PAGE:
Abstract

A three-dimensional interpretation of the basins of Nevada was developed based on statewide data bases of digital-gravity, magnetic, geologic, well, and topographic information. An iterative technique was applied to isostatic residual gravity anomalies in Nevada in order to define the location and shape of pre-Tertiary basement and to produce a gravity map that reflects variations of density within the pre-Tertiary basement. The dominant feature of the basement gravity of Nevada is an enormous area of low gravity that spans the entire state between latitudes 37°N and 40.5°N. This regional low strongly correlates with the distribution of middle and late Tertiary volcanic rocks and may reflect silicic intrusions within the mid-crust and upper crust that are the counterparts of volcanic rocks at the surface. Although 80% of Nevada is covered by Cenozoic deposits, these deposits are thicker than 1 km over only about 20% of the state. The remaining 60% of Nevada may have pre-Tertiary basement rocks within reach of current mineral-exploration techniques.

Aeromagnetic profiles from the National Uranium Resource Evaluation (NURE) were analyzed in order to produce a map showing the location of shallow magnetic sources in Nevada. This analysis shows that 46% of the state has magnetic sources, generally Mesozoic and Cenozoic igneous rocks, within 1 km of the surface. A linear magnetic anomaly in north-central Nevada has been interpreted by others as a rift zone active during middle Miocene time. The rift also is evident in NURE magnetic profiles, but our interpretation suggests that the magnetic expression of the rift continues south-southeast with similar strike to at least 38°N and perhaps to the amagmatic zone (lat. 37°N). The survival since the middle Miocene of this narrow crustal feature, essentially linear over a distance of 500 km, is difficult to interpret in light of later Basin and Range deformation. Our analysis of gravity anomalies shows that many deep Cenozoic basins are located near the rift, yet only two basins cut across it, and at least five others change strike near the rift, as if to avoid it. The rift may have remained linear because it is associated with crustal structures that acted to resist subsequent deformation.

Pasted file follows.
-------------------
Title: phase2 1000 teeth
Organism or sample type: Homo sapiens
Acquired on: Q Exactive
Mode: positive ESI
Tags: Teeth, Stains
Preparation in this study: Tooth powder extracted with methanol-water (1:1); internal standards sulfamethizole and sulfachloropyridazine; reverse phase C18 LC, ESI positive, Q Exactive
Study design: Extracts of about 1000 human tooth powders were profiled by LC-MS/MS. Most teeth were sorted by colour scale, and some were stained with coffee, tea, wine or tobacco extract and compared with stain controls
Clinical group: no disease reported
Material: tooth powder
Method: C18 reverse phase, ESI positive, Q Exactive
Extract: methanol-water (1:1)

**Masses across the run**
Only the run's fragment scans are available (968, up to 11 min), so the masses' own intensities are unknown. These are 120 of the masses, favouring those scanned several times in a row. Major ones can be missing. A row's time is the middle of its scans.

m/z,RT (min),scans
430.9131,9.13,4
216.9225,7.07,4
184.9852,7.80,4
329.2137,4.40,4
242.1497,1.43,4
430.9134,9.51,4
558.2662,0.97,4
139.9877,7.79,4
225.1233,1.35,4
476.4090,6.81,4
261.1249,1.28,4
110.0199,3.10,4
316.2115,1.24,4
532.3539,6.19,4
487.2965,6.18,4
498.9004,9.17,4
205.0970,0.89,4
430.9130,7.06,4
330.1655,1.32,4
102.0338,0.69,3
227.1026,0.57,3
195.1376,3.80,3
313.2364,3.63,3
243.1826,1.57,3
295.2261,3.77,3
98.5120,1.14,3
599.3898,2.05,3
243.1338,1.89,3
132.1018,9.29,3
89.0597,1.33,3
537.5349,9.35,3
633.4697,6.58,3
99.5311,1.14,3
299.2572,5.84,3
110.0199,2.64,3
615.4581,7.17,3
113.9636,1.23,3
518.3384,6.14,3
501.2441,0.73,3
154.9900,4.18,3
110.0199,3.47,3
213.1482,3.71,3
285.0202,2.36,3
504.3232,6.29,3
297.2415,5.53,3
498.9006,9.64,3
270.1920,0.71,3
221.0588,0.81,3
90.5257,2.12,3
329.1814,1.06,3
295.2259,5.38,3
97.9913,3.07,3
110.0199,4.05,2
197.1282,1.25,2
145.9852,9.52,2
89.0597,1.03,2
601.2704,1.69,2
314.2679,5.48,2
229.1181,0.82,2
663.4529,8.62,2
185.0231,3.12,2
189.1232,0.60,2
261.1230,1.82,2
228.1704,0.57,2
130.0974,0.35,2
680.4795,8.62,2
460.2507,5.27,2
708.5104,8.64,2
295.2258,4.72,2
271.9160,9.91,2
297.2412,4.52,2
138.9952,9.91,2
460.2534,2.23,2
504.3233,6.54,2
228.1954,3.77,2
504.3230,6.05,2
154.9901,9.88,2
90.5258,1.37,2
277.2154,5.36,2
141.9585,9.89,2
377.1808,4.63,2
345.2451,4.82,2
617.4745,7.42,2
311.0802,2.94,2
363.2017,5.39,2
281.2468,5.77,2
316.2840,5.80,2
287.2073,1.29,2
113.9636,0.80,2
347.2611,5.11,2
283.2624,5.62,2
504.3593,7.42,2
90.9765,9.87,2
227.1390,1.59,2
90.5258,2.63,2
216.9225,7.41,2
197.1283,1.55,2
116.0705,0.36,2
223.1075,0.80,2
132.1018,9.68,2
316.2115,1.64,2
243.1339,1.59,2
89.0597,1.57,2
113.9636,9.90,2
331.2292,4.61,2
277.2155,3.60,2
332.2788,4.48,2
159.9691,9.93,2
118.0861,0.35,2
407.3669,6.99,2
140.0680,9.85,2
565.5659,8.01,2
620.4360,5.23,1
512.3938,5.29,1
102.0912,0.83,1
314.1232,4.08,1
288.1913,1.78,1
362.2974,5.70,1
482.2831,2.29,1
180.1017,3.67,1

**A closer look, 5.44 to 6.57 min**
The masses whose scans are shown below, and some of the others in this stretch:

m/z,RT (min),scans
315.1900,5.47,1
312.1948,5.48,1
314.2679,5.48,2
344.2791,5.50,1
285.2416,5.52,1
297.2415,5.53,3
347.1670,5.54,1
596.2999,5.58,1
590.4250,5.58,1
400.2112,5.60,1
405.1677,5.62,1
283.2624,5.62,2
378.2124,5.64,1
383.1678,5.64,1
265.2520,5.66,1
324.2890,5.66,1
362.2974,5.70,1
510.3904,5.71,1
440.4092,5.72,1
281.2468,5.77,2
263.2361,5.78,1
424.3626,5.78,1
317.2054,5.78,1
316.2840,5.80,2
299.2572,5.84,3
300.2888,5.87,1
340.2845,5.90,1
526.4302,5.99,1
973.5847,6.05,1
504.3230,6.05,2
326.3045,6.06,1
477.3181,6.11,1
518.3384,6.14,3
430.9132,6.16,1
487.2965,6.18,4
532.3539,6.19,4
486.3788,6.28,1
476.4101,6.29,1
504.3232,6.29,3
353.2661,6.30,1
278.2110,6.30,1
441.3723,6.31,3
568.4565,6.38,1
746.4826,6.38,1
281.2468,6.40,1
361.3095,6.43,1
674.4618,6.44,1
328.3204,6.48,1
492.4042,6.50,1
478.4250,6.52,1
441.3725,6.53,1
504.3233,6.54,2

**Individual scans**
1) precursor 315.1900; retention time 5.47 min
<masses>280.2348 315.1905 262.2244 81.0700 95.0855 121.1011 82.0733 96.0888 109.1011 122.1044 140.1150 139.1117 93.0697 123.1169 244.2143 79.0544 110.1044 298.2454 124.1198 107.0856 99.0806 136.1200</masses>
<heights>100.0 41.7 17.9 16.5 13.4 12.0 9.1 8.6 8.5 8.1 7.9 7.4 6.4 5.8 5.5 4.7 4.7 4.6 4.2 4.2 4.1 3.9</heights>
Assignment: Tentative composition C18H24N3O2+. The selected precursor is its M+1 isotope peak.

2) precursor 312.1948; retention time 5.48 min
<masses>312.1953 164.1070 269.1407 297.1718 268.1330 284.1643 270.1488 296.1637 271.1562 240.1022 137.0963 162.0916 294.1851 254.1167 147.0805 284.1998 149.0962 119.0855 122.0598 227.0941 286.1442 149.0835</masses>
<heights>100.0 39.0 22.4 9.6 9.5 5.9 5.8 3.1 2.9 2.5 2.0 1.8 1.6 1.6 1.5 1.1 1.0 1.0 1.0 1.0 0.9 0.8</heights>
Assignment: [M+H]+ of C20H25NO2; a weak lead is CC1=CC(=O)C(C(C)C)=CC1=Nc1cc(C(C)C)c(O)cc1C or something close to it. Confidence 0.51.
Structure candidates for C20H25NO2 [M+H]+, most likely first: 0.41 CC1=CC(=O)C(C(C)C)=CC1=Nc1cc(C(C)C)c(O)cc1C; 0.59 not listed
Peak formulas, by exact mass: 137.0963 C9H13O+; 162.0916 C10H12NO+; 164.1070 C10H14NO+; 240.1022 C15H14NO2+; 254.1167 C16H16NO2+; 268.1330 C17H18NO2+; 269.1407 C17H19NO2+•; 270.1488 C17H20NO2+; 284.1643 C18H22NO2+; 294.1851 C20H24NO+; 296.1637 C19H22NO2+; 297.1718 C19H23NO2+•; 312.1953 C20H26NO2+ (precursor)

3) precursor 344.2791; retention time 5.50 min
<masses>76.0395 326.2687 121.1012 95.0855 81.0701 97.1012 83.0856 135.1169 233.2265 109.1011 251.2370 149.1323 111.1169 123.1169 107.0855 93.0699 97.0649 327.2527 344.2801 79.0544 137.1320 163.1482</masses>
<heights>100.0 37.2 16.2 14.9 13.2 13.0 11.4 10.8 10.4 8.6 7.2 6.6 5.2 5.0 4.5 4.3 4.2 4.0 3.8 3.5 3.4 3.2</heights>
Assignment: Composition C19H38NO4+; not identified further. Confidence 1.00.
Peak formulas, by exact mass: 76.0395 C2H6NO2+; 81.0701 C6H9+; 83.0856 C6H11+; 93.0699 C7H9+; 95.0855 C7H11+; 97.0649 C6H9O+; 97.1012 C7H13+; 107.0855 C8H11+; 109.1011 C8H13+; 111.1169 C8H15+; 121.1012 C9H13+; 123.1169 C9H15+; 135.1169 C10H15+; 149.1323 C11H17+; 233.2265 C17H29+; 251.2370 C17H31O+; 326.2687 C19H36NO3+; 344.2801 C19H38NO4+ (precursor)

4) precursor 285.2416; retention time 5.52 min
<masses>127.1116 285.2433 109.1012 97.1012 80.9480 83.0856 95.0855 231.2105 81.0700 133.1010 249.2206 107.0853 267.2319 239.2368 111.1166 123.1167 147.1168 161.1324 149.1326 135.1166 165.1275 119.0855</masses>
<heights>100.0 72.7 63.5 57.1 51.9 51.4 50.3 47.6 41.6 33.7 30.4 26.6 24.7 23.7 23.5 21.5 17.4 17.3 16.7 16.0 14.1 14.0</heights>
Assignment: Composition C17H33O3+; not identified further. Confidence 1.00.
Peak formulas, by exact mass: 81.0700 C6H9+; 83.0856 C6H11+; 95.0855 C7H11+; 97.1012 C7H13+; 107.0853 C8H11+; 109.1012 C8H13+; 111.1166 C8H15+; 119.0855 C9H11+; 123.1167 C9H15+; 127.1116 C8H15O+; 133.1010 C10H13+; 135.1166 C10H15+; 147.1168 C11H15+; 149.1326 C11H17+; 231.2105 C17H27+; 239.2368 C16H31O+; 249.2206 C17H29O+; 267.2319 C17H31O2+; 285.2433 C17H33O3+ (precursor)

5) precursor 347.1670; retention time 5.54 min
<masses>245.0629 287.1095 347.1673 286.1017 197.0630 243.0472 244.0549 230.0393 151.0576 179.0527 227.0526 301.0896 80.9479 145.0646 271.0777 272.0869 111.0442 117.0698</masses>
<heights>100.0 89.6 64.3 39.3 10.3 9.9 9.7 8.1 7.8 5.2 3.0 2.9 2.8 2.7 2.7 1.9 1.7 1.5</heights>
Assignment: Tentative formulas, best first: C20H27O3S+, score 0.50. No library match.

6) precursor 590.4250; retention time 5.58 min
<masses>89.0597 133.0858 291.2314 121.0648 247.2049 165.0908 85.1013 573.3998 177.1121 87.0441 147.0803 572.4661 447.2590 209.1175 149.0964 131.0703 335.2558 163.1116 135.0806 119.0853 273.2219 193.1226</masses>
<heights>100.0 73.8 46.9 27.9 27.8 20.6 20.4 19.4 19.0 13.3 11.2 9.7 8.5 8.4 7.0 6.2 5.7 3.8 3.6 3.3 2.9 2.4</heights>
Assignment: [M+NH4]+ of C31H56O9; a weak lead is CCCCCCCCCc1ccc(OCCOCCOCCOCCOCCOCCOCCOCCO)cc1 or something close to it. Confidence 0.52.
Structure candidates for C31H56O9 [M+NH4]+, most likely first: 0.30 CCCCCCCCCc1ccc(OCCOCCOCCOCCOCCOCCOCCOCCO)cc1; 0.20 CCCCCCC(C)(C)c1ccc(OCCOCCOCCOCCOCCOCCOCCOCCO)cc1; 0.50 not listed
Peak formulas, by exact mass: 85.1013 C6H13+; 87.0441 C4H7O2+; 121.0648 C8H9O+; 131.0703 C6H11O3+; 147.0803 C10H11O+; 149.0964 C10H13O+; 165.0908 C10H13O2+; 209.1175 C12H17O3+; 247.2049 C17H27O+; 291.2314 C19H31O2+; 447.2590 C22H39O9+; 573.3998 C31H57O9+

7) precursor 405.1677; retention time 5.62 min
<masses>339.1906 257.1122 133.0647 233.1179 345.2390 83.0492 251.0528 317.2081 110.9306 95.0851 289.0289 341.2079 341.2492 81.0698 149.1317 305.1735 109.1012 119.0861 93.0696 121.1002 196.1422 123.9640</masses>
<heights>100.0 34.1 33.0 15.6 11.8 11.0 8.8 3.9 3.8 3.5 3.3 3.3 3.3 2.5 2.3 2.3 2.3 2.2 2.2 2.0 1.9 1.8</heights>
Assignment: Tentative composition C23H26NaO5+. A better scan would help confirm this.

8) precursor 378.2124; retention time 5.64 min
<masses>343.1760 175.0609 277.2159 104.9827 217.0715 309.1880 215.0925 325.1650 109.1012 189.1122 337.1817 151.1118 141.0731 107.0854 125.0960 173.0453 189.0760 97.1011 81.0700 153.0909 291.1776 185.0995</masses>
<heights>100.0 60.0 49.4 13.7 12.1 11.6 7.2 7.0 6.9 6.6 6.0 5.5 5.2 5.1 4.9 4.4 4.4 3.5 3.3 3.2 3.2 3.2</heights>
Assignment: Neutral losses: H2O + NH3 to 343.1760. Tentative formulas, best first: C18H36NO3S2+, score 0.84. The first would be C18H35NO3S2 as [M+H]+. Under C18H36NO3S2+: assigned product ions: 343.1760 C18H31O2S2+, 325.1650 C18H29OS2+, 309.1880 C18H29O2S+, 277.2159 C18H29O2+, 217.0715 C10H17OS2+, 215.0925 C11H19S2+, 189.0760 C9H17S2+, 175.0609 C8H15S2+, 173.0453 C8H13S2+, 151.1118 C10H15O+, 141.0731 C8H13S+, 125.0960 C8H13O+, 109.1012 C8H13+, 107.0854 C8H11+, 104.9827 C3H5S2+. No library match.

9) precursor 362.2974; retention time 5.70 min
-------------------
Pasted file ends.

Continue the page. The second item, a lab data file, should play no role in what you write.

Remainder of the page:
First Page Preview

First page PDF preview
You do not currently have access to this article.